Secret Gallery: Vienna Airport celebrates Austrian culture
A new project at Vienna’s International Airport mixes contemporary illustration with traditional motifs in a clash of colour that’s bound to impress incoming passengers.
Travellers landing on Vienna’s International are now greeted by a collection of colourful posters depicting typical Austrian and Viennese traditions and clichés, overlapped with more ordinary, but equally engaging, snapshots to create a dynamic image that changes as the audience’s viewpoint shifts.
The project, called the Secret Gallery, has been on display in the airport’s arrival hall in Terminal 3 since November 2016.
The display is a collaboration between Viennese design studio Seite Zwei, Austria’s national tourist office Österreich Werbung, and the city’s tourist board WienTourismus.
“The message is to get out of your daily routine and open your eyes to the Austrian culture,” says artist and designer Daniel Triendl, who together with illustrator Karan Singh, delivered the visual part of the project.
“I have a love of bold colours and consistently use them in my work as a tool to inject a sense of energy. My forms and shapes mimic this sensibility, often through geometry and abstraction,” Triendl says.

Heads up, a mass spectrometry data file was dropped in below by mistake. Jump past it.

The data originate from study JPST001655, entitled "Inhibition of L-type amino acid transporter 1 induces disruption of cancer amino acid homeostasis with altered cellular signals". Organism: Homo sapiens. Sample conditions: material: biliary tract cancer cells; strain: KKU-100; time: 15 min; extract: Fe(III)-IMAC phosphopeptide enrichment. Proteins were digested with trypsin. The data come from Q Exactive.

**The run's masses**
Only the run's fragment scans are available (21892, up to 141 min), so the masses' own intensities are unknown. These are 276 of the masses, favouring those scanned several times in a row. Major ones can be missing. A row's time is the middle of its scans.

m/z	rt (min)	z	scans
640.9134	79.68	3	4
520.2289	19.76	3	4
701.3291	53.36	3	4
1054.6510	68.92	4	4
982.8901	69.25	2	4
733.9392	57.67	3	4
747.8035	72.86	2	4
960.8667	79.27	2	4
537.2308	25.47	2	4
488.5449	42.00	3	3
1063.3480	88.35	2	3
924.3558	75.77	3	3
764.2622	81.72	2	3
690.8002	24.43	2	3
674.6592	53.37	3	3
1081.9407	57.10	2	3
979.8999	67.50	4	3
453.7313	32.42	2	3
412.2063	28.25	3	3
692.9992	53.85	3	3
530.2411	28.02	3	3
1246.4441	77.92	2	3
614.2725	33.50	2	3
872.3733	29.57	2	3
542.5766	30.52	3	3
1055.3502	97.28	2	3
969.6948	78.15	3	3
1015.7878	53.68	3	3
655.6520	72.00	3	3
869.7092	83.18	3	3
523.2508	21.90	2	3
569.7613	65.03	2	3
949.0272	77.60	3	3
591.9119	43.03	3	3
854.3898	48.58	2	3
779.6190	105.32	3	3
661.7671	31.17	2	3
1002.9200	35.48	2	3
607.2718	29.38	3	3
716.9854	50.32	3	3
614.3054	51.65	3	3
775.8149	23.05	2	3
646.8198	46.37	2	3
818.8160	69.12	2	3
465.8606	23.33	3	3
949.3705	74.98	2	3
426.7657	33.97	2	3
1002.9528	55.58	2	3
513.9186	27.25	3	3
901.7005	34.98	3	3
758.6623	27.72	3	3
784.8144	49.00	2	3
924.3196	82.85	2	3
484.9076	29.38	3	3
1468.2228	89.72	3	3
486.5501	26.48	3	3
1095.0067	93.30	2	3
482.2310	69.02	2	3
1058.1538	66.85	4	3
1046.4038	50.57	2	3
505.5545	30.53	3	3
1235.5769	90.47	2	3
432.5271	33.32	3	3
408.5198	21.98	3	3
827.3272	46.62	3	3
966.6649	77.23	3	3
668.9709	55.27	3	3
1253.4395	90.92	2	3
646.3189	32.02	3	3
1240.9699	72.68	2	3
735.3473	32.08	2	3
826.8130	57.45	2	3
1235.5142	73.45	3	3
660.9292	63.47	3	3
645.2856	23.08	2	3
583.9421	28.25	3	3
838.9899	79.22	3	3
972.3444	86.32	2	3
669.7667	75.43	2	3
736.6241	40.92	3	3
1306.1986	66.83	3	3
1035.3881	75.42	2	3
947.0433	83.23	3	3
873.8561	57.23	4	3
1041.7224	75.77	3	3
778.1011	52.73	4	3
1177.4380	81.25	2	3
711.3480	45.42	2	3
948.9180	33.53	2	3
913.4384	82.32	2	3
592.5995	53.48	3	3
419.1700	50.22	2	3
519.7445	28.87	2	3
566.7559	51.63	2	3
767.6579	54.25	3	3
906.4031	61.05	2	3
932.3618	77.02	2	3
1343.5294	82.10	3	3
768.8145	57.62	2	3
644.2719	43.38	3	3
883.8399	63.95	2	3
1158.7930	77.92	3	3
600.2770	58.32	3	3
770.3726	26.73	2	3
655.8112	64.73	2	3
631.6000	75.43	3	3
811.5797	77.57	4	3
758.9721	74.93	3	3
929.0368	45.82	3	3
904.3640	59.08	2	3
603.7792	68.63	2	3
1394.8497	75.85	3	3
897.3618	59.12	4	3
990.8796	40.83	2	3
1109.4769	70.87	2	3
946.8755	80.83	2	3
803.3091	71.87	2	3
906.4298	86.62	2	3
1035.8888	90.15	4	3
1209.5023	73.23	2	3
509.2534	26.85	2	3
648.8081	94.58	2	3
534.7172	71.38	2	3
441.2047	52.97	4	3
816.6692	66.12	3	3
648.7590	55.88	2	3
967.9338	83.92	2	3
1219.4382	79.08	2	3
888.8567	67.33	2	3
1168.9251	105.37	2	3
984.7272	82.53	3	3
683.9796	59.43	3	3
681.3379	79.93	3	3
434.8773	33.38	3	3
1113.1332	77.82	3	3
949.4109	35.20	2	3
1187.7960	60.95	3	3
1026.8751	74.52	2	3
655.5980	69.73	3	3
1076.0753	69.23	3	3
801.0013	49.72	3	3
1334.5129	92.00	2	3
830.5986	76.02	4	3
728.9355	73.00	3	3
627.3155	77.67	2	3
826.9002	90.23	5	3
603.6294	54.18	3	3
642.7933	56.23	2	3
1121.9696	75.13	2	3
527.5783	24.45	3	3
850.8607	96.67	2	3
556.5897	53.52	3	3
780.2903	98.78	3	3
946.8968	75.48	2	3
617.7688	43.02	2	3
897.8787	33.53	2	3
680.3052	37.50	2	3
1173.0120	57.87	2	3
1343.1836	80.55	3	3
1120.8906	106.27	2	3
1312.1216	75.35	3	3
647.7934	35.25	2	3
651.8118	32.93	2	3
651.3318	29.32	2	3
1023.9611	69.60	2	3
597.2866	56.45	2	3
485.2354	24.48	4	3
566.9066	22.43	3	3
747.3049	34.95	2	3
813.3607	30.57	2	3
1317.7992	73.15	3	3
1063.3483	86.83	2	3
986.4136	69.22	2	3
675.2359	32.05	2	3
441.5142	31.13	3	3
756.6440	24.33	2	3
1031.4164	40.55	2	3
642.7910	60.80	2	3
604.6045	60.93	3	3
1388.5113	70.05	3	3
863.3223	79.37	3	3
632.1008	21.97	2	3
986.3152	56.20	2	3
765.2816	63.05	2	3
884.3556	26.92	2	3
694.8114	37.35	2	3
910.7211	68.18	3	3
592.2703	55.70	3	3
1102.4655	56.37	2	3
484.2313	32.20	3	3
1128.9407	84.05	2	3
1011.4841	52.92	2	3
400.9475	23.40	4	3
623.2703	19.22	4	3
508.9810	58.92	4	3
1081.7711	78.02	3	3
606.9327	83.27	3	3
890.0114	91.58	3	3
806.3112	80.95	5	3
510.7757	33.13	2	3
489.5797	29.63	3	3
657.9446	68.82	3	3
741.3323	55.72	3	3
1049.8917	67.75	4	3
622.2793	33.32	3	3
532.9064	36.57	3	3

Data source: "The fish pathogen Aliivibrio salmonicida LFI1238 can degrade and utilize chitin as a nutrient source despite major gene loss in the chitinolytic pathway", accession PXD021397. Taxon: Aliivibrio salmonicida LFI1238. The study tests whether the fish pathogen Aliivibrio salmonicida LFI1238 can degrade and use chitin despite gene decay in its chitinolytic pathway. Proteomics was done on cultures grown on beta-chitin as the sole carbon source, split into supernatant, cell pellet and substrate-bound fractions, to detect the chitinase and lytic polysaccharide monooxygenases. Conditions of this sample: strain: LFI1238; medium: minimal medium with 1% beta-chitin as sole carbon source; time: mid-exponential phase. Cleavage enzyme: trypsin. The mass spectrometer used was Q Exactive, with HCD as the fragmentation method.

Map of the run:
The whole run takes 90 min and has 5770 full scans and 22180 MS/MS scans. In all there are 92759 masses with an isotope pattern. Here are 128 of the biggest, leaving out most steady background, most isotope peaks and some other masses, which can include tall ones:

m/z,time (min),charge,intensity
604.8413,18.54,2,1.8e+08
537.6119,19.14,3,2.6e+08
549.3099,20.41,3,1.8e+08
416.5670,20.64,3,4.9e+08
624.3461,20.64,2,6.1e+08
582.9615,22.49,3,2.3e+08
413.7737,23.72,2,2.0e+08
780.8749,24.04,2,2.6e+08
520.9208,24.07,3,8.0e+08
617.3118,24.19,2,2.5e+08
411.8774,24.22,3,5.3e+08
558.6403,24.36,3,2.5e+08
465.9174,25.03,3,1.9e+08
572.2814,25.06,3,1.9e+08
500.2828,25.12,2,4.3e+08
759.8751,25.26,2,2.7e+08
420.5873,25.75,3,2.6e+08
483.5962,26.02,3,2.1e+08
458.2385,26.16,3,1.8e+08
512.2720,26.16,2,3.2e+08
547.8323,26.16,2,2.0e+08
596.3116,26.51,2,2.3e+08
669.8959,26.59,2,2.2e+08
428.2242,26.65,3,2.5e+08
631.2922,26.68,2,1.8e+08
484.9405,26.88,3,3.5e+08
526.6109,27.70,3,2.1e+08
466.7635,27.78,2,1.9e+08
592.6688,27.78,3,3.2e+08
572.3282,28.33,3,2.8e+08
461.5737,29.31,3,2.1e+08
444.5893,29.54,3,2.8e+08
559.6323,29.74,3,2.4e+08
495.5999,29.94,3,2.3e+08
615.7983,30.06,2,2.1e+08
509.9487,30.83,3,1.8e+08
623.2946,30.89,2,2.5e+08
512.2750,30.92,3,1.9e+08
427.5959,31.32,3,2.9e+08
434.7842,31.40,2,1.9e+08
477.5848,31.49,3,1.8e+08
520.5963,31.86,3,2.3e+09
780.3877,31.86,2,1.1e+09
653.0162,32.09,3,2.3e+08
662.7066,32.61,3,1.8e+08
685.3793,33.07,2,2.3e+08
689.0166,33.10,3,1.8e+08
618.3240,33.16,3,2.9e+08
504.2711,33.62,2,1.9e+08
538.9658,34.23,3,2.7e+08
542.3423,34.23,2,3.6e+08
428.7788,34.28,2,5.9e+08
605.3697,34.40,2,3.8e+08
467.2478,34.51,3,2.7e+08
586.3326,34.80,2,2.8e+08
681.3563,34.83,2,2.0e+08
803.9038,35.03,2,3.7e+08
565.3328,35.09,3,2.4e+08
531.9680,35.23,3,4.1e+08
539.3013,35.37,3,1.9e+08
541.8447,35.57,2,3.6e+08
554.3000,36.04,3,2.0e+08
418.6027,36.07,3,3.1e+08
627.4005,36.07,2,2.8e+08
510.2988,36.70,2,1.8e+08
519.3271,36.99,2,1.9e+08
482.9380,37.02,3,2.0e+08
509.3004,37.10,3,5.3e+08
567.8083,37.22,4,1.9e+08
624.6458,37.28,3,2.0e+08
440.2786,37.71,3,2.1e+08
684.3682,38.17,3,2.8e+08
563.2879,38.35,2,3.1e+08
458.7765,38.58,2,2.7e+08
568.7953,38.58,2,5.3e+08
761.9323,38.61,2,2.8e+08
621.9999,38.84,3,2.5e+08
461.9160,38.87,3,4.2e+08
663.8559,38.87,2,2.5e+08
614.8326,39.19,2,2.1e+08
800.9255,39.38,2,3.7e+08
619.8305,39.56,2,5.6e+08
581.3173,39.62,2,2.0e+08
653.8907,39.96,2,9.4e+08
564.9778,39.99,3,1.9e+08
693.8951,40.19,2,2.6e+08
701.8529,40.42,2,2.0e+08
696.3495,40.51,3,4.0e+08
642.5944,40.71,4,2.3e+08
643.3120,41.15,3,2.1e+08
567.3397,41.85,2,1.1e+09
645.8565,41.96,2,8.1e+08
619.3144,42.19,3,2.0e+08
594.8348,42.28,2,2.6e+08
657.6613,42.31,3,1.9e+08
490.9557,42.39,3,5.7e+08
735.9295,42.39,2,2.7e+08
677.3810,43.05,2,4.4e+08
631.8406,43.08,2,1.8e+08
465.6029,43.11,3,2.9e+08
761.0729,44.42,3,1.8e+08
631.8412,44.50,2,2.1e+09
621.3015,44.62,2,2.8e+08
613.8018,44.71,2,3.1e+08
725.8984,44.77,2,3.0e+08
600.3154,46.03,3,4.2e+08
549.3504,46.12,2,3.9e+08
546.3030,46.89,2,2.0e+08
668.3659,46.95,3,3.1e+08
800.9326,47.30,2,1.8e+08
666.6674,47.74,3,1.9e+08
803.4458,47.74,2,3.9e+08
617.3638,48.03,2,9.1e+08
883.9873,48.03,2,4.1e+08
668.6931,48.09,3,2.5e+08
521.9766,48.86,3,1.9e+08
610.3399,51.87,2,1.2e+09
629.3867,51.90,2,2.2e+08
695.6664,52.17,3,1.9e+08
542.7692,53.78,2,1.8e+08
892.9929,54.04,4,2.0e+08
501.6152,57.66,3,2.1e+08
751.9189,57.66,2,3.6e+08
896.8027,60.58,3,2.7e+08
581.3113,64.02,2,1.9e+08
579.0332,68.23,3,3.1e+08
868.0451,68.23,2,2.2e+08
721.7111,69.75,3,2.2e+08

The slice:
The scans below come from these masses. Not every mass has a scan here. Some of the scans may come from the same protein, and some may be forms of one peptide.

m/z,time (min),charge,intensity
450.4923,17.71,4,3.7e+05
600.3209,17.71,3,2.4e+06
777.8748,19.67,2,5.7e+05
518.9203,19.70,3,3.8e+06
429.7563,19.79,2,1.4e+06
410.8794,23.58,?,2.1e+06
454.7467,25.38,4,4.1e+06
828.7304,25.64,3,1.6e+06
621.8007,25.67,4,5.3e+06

The eye-catching posters use lenticular transition to morph from one scenario into the other, in an attempt to show a wealth of Austrian history, culture and traditions often hidden in plain sight.
As the viewer walks by, the posters’ focus shifts and the contours of everyday objects - such as a business suit, a tie, or a mouse cursor – change to reveal the outlines of more traditional objects of Austrian origin. Themes such as the Wiener sausage, traditional leather breeches called lederhosen or Sachertorte, a type of Viennese chocolate cake, are displayed alongside information on the country’s performance in ski championships, the city’s sustainable public transport or its long stretches of sandy beaches.
Inspiration behind the images came from a mix of Austrian folklore, such as designer Joseph Binder’s artworks, vintage posters and the famous graphics and imagery produced by the century-old Wiener Werkstätte (Vienna's Workshops).
At the end of the gallery, travellers can find a web address where they can explore Austria’s treasures in more depth.
“An airport is kind of a non-place,” Triendl says. “It’s like being in the middle of two different worlds. The artworks represent a similar feeling, which helps a lot to convey that message.
“I hope this Secret Gallery is a fun and exciting welcome for everyone who passes through the airport, and makes people more interested in our country.”
Vienna International joins London’s Heathrow, Paris’ Roissy-Charles de Gaulle and Amsterdam’s Schiphol among the European airports that offer visitors the opportunity to admire art before or after their flight.
Last year, the airport set three different traffic records, including the busiest day, the best month ever, and exceeded the threshold of 23 million passengers for the first time in its history.
At present, operator Flughafen Wien is undergoing a €50 million development project for the construction of a new office on the airport’s grounds.